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Critical Reviews™ in Biomedical Engineering
SJR: 0.26 SNIP: 0.375 CiteScore™: 1.4

ISSN Print: 0278-940X
ISSN Online: 1943-619X

Critical Reviews™ in Biomedical Engineering

DOI: 10.1615/CritRevBiomedEng.2019026545
pages 235-247

Electrochemical Detection of Fertility Hormones

Mukund Khanwalker
School of Biological and Health Systems Engineering, Arizona State University, Tempe, AZ
Jared Johns
School of Biological and Health Systems Engineering, Arizona State University, Tempe, AZ
Mackenzie M. Honikel
School of Biological and Health Systems Engineering, Arizona State University, Tempe, Arizona
Victoria Smith
School of Biological and Health Systems Engineering, Arizona State University, Tempe, AZ
Stephanie Maxwell
School of Biological and Health Systems Engineering, Arizona State University, Tempe, AZ
Sandhya Santhanaraman
School of Biological and Health Systems Engineering, Arizona State University, Tempe, AZ
Jeffrey T. La Belle
School of Biological and Health Systems Engineering, Arizona State University, Tempe, Arizona

ABSTRACT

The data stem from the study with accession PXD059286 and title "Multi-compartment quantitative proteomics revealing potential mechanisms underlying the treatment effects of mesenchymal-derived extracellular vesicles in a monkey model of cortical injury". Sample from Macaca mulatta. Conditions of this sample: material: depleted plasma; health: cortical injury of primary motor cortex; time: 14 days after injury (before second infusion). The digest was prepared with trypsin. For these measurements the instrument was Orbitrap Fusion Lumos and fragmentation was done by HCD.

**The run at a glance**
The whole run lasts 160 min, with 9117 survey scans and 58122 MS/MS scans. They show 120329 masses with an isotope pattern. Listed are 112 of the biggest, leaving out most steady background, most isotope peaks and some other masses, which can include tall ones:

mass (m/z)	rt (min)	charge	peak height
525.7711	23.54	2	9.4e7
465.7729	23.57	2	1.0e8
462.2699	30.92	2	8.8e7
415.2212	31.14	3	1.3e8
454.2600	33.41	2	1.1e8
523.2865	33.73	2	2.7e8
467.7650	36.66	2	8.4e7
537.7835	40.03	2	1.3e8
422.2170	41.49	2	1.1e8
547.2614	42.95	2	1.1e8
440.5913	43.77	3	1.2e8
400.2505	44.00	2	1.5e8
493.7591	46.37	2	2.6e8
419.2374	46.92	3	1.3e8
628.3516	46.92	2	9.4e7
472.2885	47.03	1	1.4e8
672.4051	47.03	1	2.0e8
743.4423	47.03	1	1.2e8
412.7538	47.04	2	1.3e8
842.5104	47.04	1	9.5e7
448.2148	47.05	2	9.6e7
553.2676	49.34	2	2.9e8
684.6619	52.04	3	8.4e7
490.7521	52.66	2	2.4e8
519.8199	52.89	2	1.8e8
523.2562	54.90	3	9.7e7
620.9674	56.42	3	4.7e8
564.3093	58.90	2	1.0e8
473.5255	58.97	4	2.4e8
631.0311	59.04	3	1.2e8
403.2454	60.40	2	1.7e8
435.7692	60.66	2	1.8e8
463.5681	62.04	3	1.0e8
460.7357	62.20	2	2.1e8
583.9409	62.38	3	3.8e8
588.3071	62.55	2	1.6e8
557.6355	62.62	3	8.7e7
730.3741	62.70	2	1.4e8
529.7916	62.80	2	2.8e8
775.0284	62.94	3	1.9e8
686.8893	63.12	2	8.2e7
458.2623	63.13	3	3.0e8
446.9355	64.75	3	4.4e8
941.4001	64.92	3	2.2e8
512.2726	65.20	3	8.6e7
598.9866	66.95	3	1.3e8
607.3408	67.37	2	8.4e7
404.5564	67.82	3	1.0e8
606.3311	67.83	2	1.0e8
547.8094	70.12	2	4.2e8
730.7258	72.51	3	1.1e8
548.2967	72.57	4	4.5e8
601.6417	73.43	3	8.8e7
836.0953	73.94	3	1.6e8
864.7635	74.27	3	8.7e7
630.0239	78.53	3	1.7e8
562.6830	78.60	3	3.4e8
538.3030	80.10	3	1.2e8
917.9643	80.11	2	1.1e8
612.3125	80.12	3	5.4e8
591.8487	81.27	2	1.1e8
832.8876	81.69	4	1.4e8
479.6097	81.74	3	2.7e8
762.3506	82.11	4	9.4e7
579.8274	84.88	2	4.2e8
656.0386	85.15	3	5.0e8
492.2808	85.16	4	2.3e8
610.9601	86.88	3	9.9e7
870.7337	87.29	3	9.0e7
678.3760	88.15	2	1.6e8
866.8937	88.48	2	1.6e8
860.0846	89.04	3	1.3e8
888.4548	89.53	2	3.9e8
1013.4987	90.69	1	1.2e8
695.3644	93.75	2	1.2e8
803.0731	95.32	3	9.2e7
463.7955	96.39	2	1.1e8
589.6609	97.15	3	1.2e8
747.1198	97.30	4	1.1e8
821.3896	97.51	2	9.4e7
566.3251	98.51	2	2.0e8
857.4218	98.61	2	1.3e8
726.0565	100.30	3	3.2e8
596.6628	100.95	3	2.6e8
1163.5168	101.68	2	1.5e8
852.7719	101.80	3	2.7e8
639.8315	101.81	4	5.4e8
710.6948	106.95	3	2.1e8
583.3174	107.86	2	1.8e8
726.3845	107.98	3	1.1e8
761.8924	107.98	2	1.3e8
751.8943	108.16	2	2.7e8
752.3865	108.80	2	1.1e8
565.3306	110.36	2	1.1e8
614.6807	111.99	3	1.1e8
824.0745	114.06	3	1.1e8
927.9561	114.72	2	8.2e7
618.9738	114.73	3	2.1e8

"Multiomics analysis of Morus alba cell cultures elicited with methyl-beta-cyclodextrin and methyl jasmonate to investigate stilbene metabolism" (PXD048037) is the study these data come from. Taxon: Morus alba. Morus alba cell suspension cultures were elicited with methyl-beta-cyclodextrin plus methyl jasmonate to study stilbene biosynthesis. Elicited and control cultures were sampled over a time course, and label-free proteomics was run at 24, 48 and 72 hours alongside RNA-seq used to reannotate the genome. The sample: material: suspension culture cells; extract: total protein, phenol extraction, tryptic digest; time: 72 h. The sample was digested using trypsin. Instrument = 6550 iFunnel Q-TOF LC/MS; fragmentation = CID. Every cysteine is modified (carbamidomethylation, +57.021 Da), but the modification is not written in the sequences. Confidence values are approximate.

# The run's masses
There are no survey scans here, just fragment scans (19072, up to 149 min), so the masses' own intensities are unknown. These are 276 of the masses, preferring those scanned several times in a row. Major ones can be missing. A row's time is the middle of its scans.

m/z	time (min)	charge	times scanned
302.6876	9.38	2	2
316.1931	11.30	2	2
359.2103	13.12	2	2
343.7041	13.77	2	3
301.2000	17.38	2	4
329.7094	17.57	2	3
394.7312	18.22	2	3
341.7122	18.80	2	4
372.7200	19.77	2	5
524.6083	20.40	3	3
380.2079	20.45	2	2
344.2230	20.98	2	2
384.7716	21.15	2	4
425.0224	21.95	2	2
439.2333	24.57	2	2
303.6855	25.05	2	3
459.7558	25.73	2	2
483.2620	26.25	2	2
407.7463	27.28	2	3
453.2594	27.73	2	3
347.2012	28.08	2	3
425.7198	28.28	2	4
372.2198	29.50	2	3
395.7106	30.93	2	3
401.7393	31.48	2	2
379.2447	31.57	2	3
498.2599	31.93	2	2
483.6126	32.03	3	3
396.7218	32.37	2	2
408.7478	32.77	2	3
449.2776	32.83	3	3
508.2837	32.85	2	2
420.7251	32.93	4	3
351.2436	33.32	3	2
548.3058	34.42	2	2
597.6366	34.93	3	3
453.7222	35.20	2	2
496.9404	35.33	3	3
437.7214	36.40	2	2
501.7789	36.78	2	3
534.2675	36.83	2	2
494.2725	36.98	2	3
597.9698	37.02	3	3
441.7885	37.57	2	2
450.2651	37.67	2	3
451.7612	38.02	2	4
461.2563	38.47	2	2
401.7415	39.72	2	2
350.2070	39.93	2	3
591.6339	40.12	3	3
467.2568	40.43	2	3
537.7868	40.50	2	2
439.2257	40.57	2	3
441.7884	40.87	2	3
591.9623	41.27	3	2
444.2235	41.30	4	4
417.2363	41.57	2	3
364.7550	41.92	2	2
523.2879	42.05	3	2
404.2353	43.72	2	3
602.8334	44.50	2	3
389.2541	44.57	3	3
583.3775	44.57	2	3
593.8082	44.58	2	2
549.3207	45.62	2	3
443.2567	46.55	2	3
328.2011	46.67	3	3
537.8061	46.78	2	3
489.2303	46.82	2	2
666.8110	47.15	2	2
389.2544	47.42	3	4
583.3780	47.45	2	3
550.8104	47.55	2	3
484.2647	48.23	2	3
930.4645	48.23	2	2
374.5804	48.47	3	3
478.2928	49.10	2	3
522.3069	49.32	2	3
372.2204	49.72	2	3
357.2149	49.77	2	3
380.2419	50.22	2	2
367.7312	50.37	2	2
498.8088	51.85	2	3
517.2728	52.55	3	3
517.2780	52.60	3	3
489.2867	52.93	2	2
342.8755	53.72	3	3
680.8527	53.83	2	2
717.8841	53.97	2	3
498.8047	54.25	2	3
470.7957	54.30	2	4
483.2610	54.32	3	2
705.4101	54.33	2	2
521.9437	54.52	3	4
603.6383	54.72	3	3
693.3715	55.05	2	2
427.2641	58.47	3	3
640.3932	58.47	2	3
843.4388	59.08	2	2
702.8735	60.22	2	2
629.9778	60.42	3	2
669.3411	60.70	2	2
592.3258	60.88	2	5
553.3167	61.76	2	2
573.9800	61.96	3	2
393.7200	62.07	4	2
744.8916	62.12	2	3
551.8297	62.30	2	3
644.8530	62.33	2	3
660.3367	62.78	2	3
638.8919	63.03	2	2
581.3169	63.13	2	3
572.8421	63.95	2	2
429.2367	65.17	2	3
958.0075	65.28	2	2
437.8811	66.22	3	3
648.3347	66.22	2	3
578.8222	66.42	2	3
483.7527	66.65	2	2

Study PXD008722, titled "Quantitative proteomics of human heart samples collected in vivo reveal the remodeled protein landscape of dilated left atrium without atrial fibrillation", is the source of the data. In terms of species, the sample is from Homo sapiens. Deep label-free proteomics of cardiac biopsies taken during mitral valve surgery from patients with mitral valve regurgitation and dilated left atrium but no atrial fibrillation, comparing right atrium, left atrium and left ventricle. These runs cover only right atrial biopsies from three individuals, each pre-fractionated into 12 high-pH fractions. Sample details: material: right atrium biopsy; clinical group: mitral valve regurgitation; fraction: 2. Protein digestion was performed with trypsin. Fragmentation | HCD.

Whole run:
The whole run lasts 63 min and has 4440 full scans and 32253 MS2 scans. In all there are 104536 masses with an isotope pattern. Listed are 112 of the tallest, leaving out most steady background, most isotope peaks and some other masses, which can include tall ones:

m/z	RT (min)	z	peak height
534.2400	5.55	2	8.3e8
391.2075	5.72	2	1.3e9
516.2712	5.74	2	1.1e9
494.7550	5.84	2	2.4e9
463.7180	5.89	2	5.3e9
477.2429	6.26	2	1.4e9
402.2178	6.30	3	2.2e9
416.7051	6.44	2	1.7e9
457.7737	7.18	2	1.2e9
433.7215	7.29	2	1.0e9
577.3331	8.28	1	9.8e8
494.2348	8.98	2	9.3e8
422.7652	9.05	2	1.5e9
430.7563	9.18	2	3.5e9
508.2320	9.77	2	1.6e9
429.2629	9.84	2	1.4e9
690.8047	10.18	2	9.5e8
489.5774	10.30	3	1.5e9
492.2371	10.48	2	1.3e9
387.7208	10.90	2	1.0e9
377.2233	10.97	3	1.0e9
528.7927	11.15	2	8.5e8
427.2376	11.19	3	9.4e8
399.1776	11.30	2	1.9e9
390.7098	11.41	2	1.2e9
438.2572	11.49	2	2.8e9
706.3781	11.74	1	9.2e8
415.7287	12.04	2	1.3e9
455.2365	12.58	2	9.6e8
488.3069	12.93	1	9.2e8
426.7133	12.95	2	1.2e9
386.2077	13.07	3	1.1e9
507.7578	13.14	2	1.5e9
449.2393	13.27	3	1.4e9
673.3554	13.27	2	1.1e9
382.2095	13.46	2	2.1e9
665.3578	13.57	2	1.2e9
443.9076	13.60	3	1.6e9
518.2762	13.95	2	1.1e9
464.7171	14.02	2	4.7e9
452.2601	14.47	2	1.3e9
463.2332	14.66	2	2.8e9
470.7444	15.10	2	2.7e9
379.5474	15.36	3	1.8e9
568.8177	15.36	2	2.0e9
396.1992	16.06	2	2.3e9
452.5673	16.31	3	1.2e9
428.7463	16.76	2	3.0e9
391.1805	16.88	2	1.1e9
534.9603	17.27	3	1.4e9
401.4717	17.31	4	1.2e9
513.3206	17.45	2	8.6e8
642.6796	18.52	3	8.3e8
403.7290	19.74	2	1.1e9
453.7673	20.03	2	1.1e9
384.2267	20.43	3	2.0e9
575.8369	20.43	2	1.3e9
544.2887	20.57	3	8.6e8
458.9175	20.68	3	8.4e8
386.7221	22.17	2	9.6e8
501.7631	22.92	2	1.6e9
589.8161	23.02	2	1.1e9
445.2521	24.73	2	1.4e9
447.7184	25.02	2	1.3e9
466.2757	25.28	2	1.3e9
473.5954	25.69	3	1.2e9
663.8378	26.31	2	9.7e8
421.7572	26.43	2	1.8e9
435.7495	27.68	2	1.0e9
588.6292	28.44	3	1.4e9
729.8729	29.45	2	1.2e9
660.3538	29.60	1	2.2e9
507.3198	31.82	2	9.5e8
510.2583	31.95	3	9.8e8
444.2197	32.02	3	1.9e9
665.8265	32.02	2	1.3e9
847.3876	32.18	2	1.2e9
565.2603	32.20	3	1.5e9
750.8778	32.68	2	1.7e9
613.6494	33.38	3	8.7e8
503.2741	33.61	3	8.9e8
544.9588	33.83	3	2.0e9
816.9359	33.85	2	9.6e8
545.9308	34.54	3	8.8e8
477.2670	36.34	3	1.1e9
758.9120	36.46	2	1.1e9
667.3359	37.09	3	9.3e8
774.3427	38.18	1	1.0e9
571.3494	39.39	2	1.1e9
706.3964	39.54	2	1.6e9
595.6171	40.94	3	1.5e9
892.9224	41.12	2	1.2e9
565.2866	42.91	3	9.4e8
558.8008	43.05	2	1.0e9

Fertility hormone levels are constantly changing, but it is crucial for a woman to be able to monitor her fertility levels if she is interested in conceiving. Women and physicians often have a difficult time determining ovulation windows due to fluctuating menstrual cycles and inaccurate interpretations of hormone levels. Current methods of fertility monitoring include physical or vaginal exams, laparoscopy, ultrasound scans, as well as evaluation of hormone levels. A rapid, at-home fertility monitoring tool can help alleviate the apprehensiveness associated with routine screenings and give women the privacy desired when trying to conceive. Herein, we discuss the development of an electrochemical biosensor for quantification of three fertility hormones: beta-estradiol, progesterone, and FSH. Each biomarker’s MRE was immobilized onto a gold disk electrode through the use of self-assembled monolayer linking chemistry. Using electrochemical impedance spectroscopy (EIS), the biomarker concentration was correlated to impedance magnitude. An optimal binding frequency was identified for each biomarker, permitting simplistic hardware requirements and investigation into multimarker detection. Analytes were tested in both purified solutions and 1%–90% whole blood. Each biomarker exhibited a unique imaginary impedance peak and optimal binding frequency. The determination was made by assessing the response parameters including the linear fit correlation across the physiological hormone ranges. The existence of unique optimal frequencies permits for simultaneous detection of multiple hormones in a single test. Additionally, the identified frequency was robust across purified and complex solutions. Response characteristics were negatively impacted by the introduction of blood-based contaminants. However, the introduction of Nafion membranes, similar to ones used in commercial glucose sensors, is both feasible and beneficial.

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